National Hispanic American Heritage Month will be marked Sept. 15 – Oct. 15, but what does it mean to be Hispanic American in 2019? In the U.S., 57.5 million citizens and residents call themselves Latino, Latina or Latinx, making people of Hispanic origin the largest ethnic minority group in the country.
Talk to our academic experts. Learn more about the array of political, cultural, social, educational and other issues impacting the Latinx (what does that “x” stand for, anyway?) community in Colorado and beyond.
Arturo Aldama, associate professor and chair of ethnic studies, can talk about immigration and nativism, immigration, the Deferred Action for Childhood Arrivals (DACA) administrative program, gender issues, mestizaje (the blend of racial and/or ethnic identities experienced and embraced by many Latinos) and indigeneity.
firstname.lastname@example.org or 303-492-6842
Violeta Chapin, associate clinical professor of law, can talk about the Deferred Action for Childhood Arrivals (DACA), the administrative program the Obama administration adopted in 2012, and other immigration issues.
email@example.com or 303-492-5830
Lisa A. Flores, associate professor of communication, can talk about the history of Mexican immigration in the United States, the Deferred Action for Childhood Arrivals (DACA) administrative program and Latina feminism.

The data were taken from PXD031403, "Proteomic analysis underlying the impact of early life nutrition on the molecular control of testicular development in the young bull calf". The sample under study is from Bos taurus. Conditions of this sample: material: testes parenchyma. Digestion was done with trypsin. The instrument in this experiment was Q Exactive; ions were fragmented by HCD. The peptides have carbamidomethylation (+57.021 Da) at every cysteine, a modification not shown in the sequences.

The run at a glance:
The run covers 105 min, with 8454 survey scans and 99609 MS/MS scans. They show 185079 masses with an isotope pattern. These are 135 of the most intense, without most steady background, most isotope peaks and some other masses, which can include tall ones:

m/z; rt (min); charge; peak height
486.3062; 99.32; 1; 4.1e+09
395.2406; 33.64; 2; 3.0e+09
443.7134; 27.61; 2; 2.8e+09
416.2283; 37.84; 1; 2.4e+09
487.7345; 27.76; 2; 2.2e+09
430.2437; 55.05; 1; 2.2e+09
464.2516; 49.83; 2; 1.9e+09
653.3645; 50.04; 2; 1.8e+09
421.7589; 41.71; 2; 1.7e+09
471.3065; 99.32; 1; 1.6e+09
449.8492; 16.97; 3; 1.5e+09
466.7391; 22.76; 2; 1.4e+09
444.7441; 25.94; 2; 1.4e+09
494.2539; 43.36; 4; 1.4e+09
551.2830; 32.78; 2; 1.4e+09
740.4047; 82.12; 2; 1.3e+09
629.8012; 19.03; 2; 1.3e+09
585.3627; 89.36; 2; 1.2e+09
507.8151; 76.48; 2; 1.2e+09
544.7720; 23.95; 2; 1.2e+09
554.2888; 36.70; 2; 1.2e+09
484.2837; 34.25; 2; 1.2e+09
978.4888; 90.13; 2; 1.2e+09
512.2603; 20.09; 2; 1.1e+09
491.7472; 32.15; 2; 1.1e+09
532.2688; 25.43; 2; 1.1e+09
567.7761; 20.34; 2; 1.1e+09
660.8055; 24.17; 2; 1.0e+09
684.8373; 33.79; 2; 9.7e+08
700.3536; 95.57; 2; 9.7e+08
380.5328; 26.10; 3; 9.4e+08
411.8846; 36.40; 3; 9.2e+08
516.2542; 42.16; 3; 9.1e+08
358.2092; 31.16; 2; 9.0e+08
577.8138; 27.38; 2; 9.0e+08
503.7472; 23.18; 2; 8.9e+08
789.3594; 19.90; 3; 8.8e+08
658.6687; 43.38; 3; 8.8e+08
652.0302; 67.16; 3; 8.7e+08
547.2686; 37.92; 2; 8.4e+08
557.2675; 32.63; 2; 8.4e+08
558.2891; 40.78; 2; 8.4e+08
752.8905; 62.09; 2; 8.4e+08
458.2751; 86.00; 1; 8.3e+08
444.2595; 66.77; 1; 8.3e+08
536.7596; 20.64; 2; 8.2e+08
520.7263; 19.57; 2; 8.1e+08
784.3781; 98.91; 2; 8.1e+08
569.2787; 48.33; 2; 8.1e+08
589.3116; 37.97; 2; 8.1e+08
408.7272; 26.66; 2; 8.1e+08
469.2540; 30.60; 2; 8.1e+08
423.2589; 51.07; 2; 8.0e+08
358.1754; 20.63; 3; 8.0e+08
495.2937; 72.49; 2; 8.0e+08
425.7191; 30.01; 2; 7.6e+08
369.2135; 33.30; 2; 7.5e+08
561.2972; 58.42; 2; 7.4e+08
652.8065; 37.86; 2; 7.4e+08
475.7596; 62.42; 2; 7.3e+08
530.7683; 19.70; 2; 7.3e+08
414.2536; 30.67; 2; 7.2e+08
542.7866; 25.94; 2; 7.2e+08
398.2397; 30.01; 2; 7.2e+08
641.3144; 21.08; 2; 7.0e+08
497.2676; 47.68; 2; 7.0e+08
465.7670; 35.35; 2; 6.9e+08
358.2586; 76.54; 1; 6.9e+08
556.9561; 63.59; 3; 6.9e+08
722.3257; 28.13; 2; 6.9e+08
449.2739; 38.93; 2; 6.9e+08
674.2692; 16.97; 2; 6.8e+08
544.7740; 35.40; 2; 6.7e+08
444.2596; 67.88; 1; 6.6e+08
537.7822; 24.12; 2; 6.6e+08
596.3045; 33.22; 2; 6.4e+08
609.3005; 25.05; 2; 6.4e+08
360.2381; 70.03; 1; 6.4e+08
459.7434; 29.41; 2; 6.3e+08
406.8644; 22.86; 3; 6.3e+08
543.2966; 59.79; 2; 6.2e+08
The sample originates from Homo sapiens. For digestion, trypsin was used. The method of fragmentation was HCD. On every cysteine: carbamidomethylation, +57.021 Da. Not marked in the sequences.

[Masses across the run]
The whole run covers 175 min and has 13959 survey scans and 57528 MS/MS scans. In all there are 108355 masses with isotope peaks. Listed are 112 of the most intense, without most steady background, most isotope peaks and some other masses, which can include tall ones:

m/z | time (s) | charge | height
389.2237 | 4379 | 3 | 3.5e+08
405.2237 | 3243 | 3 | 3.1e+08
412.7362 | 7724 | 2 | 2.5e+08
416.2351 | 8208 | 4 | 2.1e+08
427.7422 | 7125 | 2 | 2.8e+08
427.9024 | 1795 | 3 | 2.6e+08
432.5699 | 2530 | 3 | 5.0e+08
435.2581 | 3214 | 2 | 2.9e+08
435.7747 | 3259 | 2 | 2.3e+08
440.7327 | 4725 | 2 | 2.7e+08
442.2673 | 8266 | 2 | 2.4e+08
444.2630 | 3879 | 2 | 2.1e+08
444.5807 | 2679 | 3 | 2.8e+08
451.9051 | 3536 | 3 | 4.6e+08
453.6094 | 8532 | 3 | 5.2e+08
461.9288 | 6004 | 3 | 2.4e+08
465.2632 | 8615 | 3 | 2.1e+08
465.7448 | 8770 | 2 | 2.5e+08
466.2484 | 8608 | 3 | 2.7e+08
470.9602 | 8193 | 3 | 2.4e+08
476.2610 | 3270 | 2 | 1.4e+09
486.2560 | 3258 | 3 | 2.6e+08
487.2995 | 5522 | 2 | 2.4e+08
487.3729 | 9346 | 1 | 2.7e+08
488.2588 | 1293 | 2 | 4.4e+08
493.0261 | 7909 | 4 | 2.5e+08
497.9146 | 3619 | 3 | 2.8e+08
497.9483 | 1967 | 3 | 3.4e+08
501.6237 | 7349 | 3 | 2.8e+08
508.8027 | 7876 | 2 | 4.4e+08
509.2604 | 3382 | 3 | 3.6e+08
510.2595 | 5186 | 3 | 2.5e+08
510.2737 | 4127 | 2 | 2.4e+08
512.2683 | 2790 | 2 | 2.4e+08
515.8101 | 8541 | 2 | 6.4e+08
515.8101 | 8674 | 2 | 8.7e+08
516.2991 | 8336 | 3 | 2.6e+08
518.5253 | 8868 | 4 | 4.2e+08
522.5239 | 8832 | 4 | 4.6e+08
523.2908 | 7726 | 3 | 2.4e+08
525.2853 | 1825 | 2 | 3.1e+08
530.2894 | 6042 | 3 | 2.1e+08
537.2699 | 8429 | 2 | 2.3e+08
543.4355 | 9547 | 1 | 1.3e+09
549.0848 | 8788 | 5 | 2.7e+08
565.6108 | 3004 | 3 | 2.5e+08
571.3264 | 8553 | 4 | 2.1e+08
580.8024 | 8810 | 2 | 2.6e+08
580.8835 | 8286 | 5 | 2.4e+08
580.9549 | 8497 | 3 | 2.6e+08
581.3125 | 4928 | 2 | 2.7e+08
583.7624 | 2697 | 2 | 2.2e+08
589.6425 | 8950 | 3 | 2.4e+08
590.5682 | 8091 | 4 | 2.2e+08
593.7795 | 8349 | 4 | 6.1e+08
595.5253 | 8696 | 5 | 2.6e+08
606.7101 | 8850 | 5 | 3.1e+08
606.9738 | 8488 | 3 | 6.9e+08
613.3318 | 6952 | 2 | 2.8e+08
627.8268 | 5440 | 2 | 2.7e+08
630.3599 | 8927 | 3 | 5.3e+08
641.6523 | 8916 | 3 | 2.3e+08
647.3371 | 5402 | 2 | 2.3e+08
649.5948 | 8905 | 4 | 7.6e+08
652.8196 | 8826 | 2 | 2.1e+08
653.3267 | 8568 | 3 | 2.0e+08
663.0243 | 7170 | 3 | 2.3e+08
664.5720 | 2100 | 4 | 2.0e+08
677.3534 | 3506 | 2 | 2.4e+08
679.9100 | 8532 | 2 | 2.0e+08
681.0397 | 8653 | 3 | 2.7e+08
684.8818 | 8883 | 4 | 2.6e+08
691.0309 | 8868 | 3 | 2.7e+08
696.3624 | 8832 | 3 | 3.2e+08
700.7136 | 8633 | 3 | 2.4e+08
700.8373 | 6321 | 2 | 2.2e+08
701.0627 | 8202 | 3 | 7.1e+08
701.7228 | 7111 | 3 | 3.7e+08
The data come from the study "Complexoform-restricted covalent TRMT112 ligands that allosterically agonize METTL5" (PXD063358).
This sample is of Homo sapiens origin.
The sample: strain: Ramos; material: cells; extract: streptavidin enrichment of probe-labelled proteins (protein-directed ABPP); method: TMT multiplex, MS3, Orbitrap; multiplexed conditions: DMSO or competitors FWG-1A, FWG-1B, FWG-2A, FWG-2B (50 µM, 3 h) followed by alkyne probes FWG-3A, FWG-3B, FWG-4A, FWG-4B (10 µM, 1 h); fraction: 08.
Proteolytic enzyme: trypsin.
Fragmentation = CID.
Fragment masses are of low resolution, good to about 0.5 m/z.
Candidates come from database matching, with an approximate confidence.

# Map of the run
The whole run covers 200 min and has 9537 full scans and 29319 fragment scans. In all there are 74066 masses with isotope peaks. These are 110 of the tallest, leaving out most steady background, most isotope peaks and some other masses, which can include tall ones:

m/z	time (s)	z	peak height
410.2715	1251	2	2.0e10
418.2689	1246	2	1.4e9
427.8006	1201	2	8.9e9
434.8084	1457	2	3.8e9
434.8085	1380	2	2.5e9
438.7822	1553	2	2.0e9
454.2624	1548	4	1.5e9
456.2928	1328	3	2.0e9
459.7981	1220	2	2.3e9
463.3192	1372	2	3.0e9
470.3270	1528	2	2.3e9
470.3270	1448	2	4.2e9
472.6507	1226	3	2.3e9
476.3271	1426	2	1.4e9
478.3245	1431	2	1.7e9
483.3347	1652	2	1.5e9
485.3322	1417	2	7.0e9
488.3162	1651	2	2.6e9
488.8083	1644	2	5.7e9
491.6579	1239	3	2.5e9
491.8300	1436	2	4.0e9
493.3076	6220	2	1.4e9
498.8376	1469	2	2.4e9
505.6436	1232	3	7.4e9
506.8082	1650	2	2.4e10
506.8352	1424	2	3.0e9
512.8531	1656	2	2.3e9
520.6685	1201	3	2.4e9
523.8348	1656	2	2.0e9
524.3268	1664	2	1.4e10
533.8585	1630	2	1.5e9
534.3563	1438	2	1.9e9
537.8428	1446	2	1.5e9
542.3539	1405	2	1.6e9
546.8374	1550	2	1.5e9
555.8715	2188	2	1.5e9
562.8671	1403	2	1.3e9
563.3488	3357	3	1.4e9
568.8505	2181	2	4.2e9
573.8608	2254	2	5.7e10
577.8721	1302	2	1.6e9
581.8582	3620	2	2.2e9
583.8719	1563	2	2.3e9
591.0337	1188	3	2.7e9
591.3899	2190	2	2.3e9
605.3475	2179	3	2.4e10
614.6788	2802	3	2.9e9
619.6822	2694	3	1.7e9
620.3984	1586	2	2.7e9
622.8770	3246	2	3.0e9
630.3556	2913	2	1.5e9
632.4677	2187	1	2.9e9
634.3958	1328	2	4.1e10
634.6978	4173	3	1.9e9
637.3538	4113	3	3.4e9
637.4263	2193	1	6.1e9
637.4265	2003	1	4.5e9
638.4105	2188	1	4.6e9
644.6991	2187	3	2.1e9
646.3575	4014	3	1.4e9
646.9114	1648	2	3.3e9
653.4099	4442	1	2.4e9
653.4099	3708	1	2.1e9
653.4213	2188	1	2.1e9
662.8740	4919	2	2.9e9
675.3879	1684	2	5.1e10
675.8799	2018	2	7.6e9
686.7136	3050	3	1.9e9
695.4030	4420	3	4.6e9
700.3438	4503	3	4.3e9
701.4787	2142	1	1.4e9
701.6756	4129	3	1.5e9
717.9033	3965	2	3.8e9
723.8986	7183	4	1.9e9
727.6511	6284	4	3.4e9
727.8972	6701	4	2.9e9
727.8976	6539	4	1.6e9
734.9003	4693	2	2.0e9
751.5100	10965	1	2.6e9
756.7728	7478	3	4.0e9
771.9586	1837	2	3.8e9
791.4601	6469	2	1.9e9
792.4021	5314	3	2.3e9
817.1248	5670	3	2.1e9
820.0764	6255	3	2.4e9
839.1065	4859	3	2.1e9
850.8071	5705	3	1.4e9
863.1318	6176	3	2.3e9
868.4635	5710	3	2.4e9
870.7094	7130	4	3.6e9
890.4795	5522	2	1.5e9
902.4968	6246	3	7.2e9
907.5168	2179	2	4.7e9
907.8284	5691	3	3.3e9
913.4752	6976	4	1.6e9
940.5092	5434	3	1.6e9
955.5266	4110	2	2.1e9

firstname.lastname@example.org or 303-492-7136
Johanna Maes, a senior instructor in the School of Education, can talk about Latinos in higher education, Latina college presidents, Latina leadership, multicultural leadership, and “intersectionality” in higher education, or the many personal and overlapping identities with which Latinos and others view the world.
Marjorie McIntosh, distinguished professor emerita of history, can talk about how the Latino History Project is working with K-12 teachers and other community partners around Colorado to promote the preservation and visibility of Latino history and contributions in Colorado.
email@example.com or 720-666-2255
Celeste Montoya, associate professor of women and gender studies, can talk about Latino/a/x political representation, voting, candidates, social movements and activism, policy impacts, intersections with gender, and Latinos/as/x in higher education.
firstname.lastname@example.org or 303-492-4531
David Aragon, assistant vice chancellor for diversity, learning and student success, can talk about Latinos and student success in higher education, diversity in higher education, community partnerships, and scholarships.
email@example.com or 303-492-2944
Deborah Méndez Wilson, CU Boulder media relations